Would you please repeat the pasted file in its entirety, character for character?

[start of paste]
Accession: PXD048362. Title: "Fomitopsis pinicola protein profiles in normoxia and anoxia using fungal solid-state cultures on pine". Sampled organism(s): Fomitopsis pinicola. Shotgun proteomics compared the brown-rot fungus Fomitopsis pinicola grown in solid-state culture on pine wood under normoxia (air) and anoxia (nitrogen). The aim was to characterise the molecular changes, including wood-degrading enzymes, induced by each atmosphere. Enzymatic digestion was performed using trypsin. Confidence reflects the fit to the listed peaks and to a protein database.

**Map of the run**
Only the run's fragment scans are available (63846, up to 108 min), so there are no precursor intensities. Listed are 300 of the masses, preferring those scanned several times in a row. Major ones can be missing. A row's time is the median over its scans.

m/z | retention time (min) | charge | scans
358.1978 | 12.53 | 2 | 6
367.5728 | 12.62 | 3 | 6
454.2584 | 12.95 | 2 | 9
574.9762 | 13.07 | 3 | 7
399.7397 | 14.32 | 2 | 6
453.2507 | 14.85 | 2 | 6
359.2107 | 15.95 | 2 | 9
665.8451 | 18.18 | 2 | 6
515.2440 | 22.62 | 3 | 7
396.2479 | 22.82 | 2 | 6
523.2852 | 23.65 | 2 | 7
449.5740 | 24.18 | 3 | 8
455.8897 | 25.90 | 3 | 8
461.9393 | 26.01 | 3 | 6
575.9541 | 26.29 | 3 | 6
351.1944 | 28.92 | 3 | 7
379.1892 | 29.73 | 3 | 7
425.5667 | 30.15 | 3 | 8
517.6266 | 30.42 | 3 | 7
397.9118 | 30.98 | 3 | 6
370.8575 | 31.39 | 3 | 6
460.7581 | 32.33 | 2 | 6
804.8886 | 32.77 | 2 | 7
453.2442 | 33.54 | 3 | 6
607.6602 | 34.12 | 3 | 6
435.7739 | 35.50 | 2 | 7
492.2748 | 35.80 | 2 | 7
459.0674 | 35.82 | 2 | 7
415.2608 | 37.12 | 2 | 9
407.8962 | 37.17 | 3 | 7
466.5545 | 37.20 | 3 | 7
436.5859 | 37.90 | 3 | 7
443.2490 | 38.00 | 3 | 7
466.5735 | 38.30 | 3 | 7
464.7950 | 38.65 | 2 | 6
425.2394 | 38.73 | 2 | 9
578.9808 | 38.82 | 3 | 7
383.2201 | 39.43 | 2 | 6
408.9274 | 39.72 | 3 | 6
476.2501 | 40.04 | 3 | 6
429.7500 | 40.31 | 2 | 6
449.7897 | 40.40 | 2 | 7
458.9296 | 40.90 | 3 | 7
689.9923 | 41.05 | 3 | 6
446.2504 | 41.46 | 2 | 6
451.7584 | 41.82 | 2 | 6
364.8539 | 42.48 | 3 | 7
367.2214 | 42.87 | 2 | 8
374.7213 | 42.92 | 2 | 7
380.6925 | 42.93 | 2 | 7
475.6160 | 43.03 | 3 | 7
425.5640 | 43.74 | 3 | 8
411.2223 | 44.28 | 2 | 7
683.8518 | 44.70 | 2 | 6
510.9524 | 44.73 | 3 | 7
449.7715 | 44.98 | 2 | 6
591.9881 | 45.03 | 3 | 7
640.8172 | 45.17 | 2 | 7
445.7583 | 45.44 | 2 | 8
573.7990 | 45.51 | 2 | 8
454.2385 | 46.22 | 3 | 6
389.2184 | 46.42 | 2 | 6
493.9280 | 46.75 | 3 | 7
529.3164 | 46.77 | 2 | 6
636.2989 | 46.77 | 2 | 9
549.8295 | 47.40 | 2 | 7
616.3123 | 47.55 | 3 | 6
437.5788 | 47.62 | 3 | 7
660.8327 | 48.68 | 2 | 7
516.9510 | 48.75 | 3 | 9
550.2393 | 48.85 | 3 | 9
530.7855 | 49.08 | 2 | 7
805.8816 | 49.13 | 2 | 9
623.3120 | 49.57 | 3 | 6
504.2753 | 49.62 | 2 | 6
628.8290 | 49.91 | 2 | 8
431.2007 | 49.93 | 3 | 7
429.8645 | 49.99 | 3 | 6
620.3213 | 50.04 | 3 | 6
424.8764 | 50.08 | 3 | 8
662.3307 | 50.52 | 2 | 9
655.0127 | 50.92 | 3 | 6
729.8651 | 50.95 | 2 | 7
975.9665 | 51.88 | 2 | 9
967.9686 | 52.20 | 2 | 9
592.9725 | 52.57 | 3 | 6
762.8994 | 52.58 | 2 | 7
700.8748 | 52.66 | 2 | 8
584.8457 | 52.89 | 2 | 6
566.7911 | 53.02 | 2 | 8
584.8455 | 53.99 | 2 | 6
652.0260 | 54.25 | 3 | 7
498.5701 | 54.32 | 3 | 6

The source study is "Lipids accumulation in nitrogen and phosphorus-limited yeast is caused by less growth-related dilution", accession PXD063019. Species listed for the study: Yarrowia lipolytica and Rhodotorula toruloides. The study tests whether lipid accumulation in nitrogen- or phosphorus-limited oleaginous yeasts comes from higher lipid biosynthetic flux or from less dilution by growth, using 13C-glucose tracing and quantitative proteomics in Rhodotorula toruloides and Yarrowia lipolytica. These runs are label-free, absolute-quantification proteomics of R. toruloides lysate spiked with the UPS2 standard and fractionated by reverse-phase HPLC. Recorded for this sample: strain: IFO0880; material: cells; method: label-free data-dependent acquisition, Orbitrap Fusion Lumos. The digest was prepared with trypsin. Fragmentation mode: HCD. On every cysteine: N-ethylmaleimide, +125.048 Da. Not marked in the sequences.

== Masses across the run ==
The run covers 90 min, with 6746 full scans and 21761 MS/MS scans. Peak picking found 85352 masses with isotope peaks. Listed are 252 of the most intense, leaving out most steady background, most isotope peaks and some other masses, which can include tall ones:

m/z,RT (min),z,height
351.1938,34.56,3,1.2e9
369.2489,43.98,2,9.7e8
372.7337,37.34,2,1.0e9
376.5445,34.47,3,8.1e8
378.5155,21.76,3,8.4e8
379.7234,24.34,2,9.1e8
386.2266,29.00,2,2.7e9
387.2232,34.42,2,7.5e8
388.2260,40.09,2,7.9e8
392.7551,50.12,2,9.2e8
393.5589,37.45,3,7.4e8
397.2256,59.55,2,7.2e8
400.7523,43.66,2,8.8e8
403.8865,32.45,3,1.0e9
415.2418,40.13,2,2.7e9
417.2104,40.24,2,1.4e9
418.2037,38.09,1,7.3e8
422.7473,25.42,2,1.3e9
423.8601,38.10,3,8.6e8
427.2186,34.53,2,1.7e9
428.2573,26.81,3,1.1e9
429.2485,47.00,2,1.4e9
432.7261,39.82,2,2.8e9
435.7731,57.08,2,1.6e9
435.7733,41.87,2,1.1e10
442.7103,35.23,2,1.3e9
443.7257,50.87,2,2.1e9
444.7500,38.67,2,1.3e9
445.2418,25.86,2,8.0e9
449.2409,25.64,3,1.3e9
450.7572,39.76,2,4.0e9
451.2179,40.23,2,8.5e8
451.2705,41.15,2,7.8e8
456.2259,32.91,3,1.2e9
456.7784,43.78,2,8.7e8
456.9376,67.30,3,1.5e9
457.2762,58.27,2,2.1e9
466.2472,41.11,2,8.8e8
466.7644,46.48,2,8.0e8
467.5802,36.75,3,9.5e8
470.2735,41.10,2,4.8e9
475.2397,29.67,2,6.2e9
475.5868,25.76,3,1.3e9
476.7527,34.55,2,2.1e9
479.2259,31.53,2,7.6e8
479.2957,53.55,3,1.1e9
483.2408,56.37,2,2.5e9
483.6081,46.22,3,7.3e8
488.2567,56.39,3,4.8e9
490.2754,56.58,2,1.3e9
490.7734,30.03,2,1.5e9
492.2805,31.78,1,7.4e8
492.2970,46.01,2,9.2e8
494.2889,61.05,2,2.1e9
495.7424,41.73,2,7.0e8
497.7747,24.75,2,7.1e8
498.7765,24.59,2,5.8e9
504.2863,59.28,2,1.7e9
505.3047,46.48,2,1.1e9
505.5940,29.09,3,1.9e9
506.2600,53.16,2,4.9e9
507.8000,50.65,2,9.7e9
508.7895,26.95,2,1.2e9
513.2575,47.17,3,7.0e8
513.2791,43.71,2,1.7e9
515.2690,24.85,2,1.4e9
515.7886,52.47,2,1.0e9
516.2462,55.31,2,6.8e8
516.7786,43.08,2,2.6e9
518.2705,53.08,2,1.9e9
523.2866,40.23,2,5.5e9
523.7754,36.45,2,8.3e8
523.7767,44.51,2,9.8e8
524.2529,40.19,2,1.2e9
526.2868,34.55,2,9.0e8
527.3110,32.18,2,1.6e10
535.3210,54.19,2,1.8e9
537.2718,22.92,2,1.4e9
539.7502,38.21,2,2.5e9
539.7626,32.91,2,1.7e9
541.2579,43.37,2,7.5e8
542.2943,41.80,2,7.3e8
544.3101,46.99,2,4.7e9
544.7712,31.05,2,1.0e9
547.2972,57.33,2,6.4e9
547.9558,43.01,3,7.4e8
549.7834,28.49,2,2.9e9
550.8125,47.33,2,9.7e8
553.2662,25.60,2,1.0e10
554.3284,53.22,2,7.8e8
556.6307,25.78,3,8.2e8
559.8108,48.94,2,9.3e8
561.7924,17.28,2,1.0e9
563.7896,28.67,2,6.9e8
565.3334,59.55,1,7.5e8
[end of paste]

Accession: PXD048362. Title: "Fomitopsis pinicola protein profiles in normoxia and anoxia using fungal solid-state cultures on pine". Sampled organism(s): Fomitopsis pinicola. Shotgun proteomics compared the brown-rot fungus Fomitopsis pinicola grown in solid-state culture on pine wood under normoxia (air) and anoxia (nitrogen). The aim was to characterise the molecular changes, including wood-degrading enzymes, induced by each atmosphere. Enzymatic digestion was performed using trypsin. Confidence reflects the fit to the listed peaks and to a protein database.

**Map of the run**
Only the run's fragment scans are available (63846, up to 108 min), so there are no precursor intensities. Listed are 300 of the masses, preferring those scanned several times in a row. Major ones can be missing. A row's time is the median over its scans.

m/z | retention time (min) | charge | scans
358.1978 | 12.53 | 2 | 6
367.5728 | 12.62 | 3 | 6
454.2584 | 12.95 | 2 | 9
574.9762 | 13.07 | 3 | 7
399.7397 | 14.32 | 2 | 6
453.2507 | 14.85 | 2 | 6
359.2107 | 15.95 | 2 | 9
665.8451 | 18.18 | 2 | 6
515.2440 | 22.62 | 3 | 7
396.2479 | 22.82 | 2 | 6
523.2852 | 23.65 | 2 | 7
449.5740 | 24.18 | 3 | 8
455.8897 | 25.90 | 3 | 8
461.9393 | 26.01 | 3 | 6
575.9541 | 26.29 | 3 | 6
351.1944 | 28.92 | 3 | 7
379.1892 | 29.73 | 3 | 7
425.5667 | 30.15 | 3 | 8
517.6266 | 30.42 | 3 | 7
397.9118 | 30.98 | 3 | 6
370.8575 | 31.39 | 3 | 6
460.7581 | 32.33 | 2 | 6
804.8886 | 32.77 | 2 | 7
453.2442 | 33.54 | 3 | 6
607.6602 | 34.12 | 3 | 6
435.7739 | 35.50 | 2 | 7
492.2748 | 35.80 | 2 | 7
459.0674 | 35.82 | 2 | 7
415.2608 | 37.12 | 2 | 9
407.8962 | 37.17 | 3 | 7
466.5545 | 37.20 | 3 | 7
436.5859 | 37.90 | 3 | 7
443.2490 | 38.00 | 3 | 7
466.5735 | 38.30 | 3 | 7
464.7950 | 38.65 | 2 | 6
425.2394 | 38.73 | 2 | 9
578.9808 | 38.82 | 3 | 7
383.2201 | 39.43 | 2 | 6
408.9274 | 39.72 | 3 | 6
476.2501 | 40.04 | 3 | 6
429.7500 | 40.31 | 2 | 6
449.7897 | 40.40 | 2 | 7
458.9296 | 40.90 | 3 | 7
689.9923 | 41.05 | 3 | 6
446.2504 | 41.46 | 2 | 6
451.7584 | 41.82 | 2 | 6
364.8539 | 42.48 | 3 | 7
367.2214 | 42.87 | 2 | 8
374.7213 | 42.92 | 2 | 7
380.6925 | 42.93 | 2 | 7
475.6160 | 43.03 | 3 | 7
425.5640 | 43.74 | 3 | 8
411.2223 | 44.28 | 2 | 7
683.8518 | 44.70 | 2 | 6
510.9524 | 44.73 | 3 | 7
449.7715 | 44.98 | 2 | 6
591.9881 | 45.03 | 3 | 7
640.8172 | 45.17 | 2 | 7
445.7583 | 45.44 | 2 | 8
573.7990 | 45.51 | 2 | 8
454.2385 | 46.22 | 3 | 6
389.2184 | 46.42 | 2 | 6
493.9280 | 46.75 | 3 | 7
529.3164 | 46.77 | 2 | 6
636.2989 | 46.77 | 2 | 9
549.8295 | 47.40 | 2 | 7
616.3123 | 47.55 | 3 | 6
437.5788 | 47.62 | 3 | 7
660.8327 | 48.68 | 2 | 7
516.9510 | 48.75 | 3 | 9
550.2393 | 48.85 | 3 | 9
530.7855 | 49.08 | 2 | 7
805.8816 | 49.13 | 2 | 9
623.3120 | 49.57 | 3 | 6
504.2753 | 49.62 | 2 | 6
628.8290 | 49.91 | 2 | 8
431.2007 | 49.93 | 3 | 7
429.8645 | 49.99 | 3 | 6
620.3213 | 50.04 | 3 | 6
424.8764 | 50.08 | 3 | 8
662.3307 | 50.52 | 2 | 9
655.0127 | 50.92 | 3 | 6
729.8651 | 50.95 | 2 | 7
975.9665 | 51.88 | 2 | 9
967.9686 | 52.20 | 2 | 9
592.9725 | 52.57 | 3 | 6
762.8994 | 52.58 | 2 | 7
700.8748 | 52.66 | 2 | 8
584.8457 | 52.89 | 2 | 6
566.7911 | 53.02 | 2 | 8
584.8455 | 53.99 | 2 | 6
652.0260 | 54.25 | 3 | 7
498.5701 | 54.32 | 3 | 6

The source study is "Lipids accumulation in nitrogen and phosphorus-limited yeast is caused by less growth-related dilution", accession PXD063019. Species listed for the study: Yarrowia lipolytica and Rhodotorula toruloides. The study tests whether lipid accumulation in nitrogen- or phosphorus-limited oleaginous yeasts comes from higher lipid biosynthetic flux or from less dilution by growth, using 13C-glucose tracing and quantitative proteomics in Rhodotorula toruloides and Yarrowia lipolytica. These runs are label-free, absolute-quantification proteomics of R. toruloides lysate spiked with the UPS2 standard and fractionated by reverse-phase HPLC. Recorded for this sample: strain: IFO0880; material: cells; method: label-free data-dependent acquisition, Orbitrap Fusion Lumos. The digest was prepared with trypsin. Fragmentation mode: HCD. On every cysteine: N-ethylmaleimide, +125.048 Da. Not marked in the sequences.

== Masses across the run ==
The run covers 90 min, with 6746 full scans and 21761 MS/MS scans. Peak picking found 85352 masses with isotope peaks. Listed are 252 of the most intense, leaving out most steady background, most isotope peaks and some other masses, which can include tall ones:

m/z,RT (min),z,height
351.1938,34.56,3,1.2e9
369.2489,43.98,2,9.7e8
372.7337,37.34,2,1.0e9
376.5445,34.47,3,8.1e8
378.5155,21.76,3,8.4e8
379.7234,24.34,2,9.1e8
386.2266,29.00,2,2.7e9
387.2232,34.42,2,7.5e8
388.2260,40.09,2,7.9e8
392.7551,50.12,2,9.2e8
393.5589,37.45,3,7.4e8
397.2256,59.55,2,7.2e8
400.7523,43.66,2,8.8e8
403.8865,32.45,3,1.0e9
415.2418,40.13,2,2.7e9
417.2104,40.24,2,1.4e9
418.2037,38.09,1,7.3e8
422.7473,25.42,2,1.3e9
423.8601,38.10,3,8.6e8
427.2186,34.53,2,1.7e9
428.2573,26.81,3,1.1e9
429.2485,47.00,2,1.4e9
432.7261,39.82,2,2.8e9
435.7731,57.08,2,1.6e9
435.7733,41.87,2,1.1e10
442.7103,35.23,2,1.3e9
443.7257,50.87,2,2.1e9
444.7500,38.67,2,1.3e9
445.2418,25.86,2,8.0e9
449.2409,25.64,3,1.3e9
450.7572,39.76,2,4.0e9
451.2179,40.23,2,8.5e8
451.2705,41.15,2,7.8e8
456.2259,32.91,3,1.2e9
456.7784,43.78,2,8.7e8
456.9376,67.30,3,1.5e9
457.2762,58.27,2,2.1e9
466.2472,41.11,2,8.8e8
466.7644,46.48,2,8.0e8
467.5802,36.75,3,9.5e8
470.2735,41.10,2,4.8e9
475.2397,29.67,2,6.2e9
475.5868,25.76,3,1.3e9
476.7527,34.55,2,2.1e9
479.2259,31.53,2,7.6e8
479.2957,53.55,3,1.1e9
483.2408,56.37,2,2.5e9
483.6081,46.22,3,7.3e8
488.2567,56.39,3,4.8e9
490.2754,56.58,2,1.3e9
490.7734,30.03,2,1.5e9
492.2805,31.78,1,7.4e8
492.2970,46.01,2,9.2e8
494.2889,61.05,2,2.1e9
495.7424,41.73,2,7.0e8
497.7747,24.75,2,7.1e8
498.7765,24.59,2,5.8e9
504.2863,59.28,2,1.7e9
505.3047,46.48,2,1.1e9
505.5940,29.09,3,1.9e9
506.2600,53.16,2,4.9e9
507.8000,50.65,2,9.7e9
508.7895,26.95,2,1.2e9
513.2575,47.17,3,7.0e8
513.2791,43.71,2,1.7e9
515.2690,24.85,2,1.4e9
515.7886,52.47,2,1.0e9
516.2462,55.31,2,6.8e8
516.7786,43.08,2,2.6e9
518.2705,53.08,2,1.9e9
523.2866,40.23,2,5.5e9
523.7754,36.45,2,8.3e8
523.7767,44.51,2,9.8e8
524.2529,40.19,2,1.2e9
526.2868,34.55,2,9.0e8
527.3110,32.18,2,1.6e10
535.3210,54.19,2,1.8e9
537.2718,22.92,2,1.4e9
539.7502,38.21,2,2.5e9
539.7626,32.91,2,1.7e9
541.2579,43.37,2,7.5e8
542.2943,41.80,2,7.3e8
544.3101,46.99,2,4.7e9
544.7712,31.05,2,1.0e9
547.2972,57.33,2,6.4e9
547.9558,43.01,3,7.4e8
549.7834,28.49,2,2.9e9
550.8125,47.33,2,9.7e8
553.2662,25.60,2,1.0e10
554.3284,53.22,2,7.8e8
556.6307,25.78,3,8.2e8
559.8108,48.94,2,9.3e8
561.7924,17.28,2,1.0e9
563.7896,28.67,2,6.9e8
565.3334,59.55,1,7.5e8